Gold Standard. The BMW E12 M535i is 35 years old so we take a look back at the icon using this stunning gold example. On the 35th anniversary of the production version of the M535i we take a fond look back at what was in its day the ultimate super saloon. Words: Bob Harper. Photography: Dave Smith.
Owning a reliable and accurate crystal ball would be an absolute godsend for those of us trying to work out what the next ‘Big Thing’ in the classic car world is likely to be. Reading the classified section of old back issues makes you want to weep as some machinery has gone up in value tenfold while others have more or less stagnated and are worth today what they were ten or 12 years ago. The main problem is that it seems to be virtually impossible to work out which ones will take off and which ones will remain firmly glued to the runway.
And the subject of today’s feature sits somewhere in no man’s land – it’s not quite taken off yet but we reckon, given time, that the E12 M535i must take its place at the high table of BMW icons alongside machinery such as the E30 M3 and M1. Admittedly both those machines have one crucial aspect that’s missing from the venerable E12 – a full-on multivalve M Power engine – but it has so much going for it that it seems criminal that it’s so often overlooked.
While I don’t want to be accused of talking up M car values to such an extent that they become unattainable for the majority of us enthusiasts, there is a problem when values are stuck in the doldrums – the cars end up being worth as much in bits as they do as a going concern – and owners tend to be reluctant to spend a fortune restoring the cars when they’re unlikely to ever get the money back when the time comes to sell it. Cheap M535is do come up for sale from time to time but we’d recommend buying a very usable machine like this car recently sold by Munich Legends. It’s not perfect but it certainly doesn’t need a thorough recommissioning either.
So why should the M535i E12 become a BMW icon? Well, to start with, it has rarity value in spades – just 1410 rolled off the German assembly lines – and while some additional models were manufactured in South Africa, right-hand drive production for the rest of the world was limited to just 450 examples. Rarity in itself doesn’t always lead to rarefied status though; there needs to be something else, and the E12 M535i has that too – it’s the great granddaddy of all generations of M5 and was the first M car to be conceived, designed and constructed wholly by BMW Motorsport. And surely the icing on the cake is the fact that it actually looks really rather cool, too.
The M535i’s cockpit wasn’t lavishly appointed but the superb Recaro seats gripped you in all the right places while the M1 steering wheel was very tactile.
Amazingly for a machine that still looks pretty fresh it’s now 35 years since the first examples started rolling down the 5 Series line at BMW’s Dingolfing before being plucked from the factory floor by Motorsport to be finished at its facility on the Preussenstrasse in Munich. There had been largeengined Fives before the M535i made its motor show debut at Frankfurt in 1979 as BMW had been quietly shoehorning big ‘sixes into E12 shells for favoured clients and BMW in South Africa had (in conjunction with BMW Motorsport in Germany) made the 530MLE in order for the car to be eligible for the 3.0-litre class in modified production class racing. But it wasn’t until 1980 that the masses (if you can call 1410 owners masses) could get their hands on the ultimate 5 Series.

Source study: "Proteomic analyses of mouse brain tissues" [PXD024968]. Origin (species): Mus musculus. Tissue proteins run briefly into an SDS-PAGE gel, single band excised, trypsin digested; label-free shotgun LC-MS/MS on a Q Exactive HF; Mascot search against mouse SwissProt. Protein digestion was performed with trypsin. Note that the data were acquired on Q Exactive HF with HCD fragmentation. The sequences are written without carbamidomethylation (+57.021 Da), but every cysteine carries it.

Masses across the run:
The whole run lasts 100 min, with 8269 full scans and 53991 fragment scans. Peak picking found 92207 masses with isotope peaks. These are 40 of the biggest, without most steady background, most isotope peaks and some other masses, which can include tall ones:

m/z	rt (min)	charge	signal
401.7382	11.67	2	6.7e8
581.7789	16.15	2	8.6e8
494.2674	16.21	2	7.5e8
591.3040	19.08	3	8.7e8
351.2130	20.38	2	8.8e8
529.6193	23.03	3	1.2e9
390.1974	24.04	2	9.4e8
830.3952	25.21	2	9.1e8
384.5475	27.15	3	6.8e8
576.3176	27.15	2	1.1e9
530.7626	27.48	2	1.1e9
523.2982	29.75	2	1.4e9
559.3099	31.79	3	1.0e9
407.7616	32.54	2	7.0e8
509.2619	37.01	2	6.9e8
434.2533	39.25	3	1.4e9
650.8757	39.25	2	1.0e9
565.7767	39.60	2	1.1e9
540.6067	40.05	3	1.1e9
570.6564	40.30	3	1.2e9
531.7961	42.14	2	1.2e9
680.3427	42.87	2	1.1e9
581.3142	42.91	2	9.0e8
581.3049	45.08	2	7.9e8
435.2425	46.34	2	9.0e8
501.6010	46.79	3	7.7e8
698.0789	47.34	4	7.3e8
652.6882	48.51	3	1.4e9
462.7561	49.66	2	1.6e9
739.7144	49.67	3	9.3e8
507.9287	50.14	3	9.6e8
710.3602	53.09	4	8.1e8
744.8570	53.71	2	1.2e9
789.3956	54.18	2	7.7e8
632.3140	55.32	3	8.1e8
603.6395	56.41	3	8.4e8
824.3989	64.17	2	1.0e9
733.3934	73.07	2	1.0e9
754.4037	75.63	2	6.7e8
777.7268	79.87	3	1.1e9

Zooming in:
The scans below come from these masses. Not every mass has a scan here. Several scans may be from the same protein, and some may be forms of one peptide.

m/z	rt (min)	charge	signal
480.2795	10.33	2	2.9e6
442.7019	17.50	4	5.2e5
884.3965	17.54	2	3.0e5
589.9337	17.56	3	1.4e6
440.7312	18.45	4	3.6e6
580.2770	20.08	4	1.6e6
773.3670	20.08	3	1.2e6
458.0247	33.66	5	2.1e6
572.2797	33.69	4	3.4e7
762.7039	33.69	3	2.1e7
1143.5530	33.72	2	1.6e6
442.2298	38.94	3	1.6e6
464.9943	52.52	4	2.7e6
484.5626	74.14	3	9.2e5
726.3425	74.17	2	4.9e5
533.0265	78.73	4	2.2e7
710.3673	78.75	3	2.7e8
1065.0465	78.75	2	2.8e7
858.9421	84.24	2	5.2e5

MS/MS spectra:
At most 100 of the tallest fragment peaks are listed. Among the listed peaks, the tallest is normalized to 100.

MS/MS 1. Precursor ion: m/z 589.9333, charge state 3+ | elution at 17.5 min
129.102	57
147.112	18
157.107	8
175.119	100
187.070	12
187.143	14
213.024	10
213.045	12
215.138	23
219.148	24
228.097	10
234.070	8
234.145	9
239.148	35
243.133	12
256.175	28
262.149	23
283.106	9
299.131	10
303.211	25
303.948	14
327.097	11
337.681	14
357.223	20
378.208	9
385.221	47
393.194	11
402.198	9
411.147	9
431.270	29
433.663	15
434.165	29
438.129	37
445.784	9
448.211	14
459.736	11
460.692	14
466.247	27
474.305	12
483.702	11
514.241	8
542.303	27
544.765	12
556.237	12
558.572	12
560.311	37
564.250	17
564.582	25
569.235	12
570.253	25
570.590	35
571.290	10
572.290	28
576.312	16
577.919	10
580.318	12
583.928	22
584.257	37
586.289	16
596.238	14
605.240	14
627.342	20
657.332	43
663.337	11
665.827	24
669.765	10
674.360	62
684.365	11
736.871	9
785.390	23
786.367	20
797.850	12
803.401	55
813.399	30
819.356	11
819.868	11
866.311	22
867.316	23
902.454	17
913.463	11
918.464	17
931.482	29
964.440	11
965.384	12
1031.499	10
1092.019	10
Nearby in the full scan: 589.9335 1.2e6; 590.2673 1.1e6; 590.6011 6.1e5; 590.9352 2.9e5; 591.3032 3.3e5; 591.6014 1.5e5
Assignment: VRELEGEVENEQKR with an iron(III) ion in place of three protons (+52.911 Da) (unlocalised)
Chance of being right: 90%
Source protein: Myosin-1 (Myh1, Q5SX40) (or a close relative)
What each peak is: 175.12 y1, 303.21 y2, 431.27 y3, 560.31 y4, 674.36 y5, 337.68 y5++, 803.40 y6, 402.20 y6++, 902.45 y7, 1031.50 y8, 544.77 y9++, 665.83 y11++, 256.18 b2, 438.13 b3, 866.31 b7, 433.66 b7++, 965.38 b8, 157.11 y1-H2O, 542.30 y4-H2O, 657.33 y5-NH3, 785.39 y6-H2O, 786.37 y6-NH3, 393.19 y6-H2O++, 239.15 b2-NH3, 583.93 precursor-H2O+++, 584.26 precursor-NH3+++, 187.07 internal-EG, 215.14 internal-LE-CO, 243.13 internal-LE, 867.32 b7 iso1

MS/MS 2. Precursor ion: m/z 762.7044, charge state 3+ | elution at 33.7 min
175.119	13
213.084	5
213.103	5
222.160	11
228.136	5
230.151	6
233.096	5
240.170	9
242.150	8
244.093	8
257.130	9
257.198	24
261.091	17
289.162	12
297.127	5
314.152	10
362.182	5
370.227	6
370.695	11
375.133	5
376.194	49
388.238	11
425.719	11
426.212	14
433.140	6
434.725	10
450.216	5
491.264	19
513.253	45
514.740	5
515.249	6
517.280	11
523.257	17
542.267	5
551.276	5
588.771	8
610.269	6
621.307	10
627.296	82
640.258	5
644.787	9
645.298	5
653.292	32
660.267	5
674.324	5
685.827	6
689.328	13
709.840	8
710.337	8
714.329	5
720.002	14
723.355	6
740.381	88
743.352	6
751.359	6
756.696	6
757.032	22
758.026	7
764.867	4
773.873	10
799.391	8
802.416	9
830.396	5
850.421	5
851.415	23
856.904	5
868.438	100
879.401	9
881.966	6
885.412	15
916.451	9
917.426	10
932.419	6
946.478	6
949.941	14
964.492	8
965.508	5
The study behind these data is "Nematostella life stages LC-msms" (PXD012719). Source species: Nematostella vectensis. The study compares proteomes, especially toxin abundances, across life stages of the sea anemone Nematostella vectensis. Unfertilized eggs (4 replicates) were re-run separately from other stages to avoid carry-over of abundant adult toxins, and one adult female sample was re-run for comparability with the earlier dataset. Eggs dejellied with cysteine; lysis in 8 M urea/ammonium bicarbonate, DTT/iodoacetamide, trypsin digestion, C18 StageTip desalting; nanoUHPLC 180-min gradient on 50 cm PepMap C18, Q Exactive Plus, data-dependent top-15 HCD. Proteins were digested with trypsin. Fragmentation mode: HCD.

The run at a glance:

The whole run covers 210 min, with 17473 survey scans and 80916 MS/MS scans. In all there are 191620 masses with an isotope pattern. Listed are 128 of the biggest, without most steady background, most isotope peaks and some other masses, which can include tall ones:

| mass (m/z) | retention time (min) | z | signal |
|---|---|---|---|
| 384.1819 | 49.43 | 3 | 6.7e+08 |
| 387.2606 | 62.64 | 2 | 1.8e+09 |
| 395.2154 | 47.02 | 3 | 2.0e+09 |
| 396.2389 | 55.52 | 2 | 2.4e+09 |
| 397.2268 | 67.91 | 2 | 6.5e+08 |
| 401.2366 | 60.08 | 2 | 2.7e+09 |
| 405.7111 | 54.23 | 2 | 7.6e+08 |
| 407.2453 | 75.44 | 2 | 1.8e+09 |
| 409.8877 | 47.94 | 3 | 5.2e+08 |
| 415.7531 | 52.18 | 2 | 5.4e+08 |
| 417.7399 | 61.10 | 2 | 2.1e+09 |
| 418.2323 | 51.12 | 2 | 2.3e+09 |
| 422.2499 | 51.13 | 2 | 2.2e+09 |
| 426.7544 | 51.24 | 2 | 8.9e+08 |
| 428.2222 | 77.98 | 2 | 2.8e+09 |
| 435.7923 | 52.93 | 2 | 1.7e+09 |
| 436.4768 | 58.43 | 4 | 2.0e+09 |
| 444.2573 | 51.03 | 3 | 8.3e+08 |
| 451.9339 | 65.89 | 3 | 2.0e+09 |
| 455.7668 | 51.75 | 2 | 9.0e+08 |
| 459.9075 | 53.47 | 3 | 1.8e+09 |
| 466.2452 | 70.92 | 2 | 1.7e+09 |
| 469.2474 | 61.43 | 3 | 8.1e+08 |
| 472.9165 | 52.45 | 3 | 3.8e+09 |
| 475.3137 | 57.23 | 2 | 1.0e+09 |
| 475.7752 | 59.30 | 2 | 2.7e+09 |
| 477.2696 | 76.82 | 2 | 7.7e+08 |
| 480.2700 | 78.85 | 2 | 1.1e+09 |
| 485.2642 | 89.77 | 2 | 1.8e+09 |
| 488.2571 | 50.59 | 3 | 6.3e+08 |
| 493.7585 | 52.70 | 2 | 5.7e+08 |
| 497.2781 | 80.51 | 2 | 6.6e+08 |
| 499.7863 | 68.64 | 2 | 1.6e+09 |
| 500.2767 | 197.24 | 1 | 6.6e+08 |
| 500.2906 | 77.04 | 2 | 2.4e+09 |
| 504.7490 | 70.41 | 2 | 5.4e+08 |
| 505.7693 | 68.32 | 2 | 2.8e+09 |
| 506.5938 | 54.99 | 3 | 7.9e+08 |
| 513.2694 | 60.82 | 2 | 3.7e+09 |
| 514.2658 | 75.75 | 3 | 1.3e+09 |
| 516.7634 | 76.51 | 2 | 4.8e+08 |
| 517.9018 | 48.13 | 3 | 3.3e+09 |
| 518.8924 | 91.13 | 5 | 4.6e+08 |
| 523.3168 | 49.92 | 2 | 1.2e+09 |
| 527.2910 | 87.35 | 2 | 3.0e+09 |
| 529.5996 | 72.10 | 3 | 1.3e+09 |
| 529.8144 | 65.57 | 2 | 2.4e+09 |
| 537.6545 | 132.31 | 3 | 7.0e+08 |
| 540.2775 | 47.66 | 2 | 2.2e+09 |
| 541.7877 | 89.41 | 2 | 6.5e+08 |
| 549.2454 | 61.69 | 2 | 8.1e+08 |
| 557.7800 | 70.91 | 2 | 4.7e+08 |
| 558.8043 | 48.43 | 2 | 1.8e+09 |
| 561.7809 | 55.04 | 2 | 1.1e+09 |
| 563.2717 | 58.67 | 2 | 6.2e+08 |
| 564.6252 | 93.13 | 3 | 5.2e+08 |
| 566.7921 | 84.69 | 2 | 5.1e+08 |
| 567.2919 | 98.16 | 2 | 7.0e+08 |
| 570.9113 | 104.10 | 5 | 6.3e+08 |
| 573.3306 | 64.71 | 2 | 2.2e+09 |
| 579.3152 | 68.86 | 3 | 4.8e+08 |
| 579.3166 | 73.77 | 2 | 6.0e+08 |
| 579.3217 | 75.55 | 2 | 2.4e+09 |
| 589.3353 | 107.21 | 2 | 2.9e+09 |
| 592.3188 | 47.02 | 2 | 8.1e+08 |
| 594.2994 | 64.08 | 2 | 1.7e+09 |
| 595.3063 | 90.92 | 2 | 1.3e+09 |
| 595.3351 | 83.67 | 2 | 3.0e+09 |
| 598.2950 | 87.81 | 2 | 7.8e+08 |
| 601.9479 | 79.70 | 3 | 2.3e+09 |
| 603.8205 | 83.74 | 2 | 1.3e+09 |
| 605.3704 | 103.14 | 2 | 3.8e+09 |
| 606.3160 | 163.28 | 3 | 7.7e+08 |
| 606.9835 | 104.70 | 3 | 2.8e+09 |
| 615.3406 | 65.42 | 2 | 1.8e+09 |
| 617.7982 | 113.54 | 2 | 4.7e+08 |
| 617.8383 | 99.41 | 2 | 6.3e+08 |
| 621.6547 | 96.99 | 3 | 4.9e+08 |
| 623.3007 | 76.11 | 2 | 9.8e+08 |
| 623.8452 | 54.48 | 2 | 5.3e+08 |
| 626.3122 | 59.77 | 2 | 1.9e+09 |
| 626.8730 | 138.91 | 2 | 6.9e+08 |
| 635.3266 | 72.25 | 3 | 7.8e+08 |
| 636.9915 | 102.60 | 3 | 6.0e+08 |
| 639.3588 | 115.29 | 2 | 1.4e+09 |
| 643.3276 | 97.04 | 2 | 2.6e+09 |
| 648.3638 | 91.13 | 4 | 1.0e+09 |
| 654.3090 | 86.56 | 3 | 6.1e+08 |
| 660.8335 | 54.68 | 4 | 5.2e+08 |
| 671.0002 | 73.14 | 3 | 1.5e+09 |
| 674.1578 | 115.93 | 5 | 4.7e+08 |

At low revs it burbles away with a deep bassy growl, increasing in pitch and timbre as the revs climb.
And those owners would have needed to be wellheeled ones, as back in 1980 an M535i would have set you back £13,745 – which was less than you’d pay for the mechanically virtually identical 635CSi but £4000 more than a mildly sporting 2.8-litre Ford Granada or Opel Senator would have cost. You did, however, get plenty for your money with the BMW, at least in terms of hardware, as just about everything that could have been uprated for the M535i was. In the UK the hottest Five up until this point was the 528i and while it was no slouch, slotting the 218hp M30 ‘six from the 635CSi and 735i into the lighter E12 shell made the M535i an absolute flying machine. When Autocar tested one back in 1980 it recorded a 0-60mph time of 7.1 seconds and a top speed of 139mph and while those stats are now comfortably matched by a 2.0-litre diesel hatch, 35 years ago those sort of figures were pretty astonishing for what was still a hugely practical five-seater saloon.
BMW E12 M535i
|ENGINE:||M30 straight-six, SOHC, 12-valve|
|MAX POWER:(DIN)||218hp @ 5200rpm|
|MAX TORQUE: (DIN)||224lb ft @ 4000rpm|
|PRICE WHEN NEW:||£13,745 (1980)|
And it wasn’t just the raw numbers that were inspiring as Munich’s straight-six made all the right noises, too, something that still holds true today and is immediately apparent as we pull away from Munich Legends’ forecourt in this car’s pleasingly period gold livery. At low revs it burbles away with a deep bassy growl, increasing in pitch and timbre as the revs climb until it takes on all of the aural characteristics you expect to hear from a BMW ‘six at full chat. It’s not quite as sensational as a full-on M Power unit but it’s not that far off, and in something like this E12 there is so much less in the way of sound deadening, far less than you get in today’s offerings, that you can really hear the noise properly. Adding power is all very well but it’s a complete waste of time if other areas of the car aren’t uprated to cope and this was where BWM Motorsport really hit the bull’s eye with a series of subtle but hugely effective modifications. As I’m piloting our test car to the photo location I’m immediately struck how it feels so much tighter and more-of-a-whole than any other E12 I’ve driven. There’s more heft and feel to the steering with a decent amount of chatter and feedback coming through that hugely evocative M1-style steering wheel.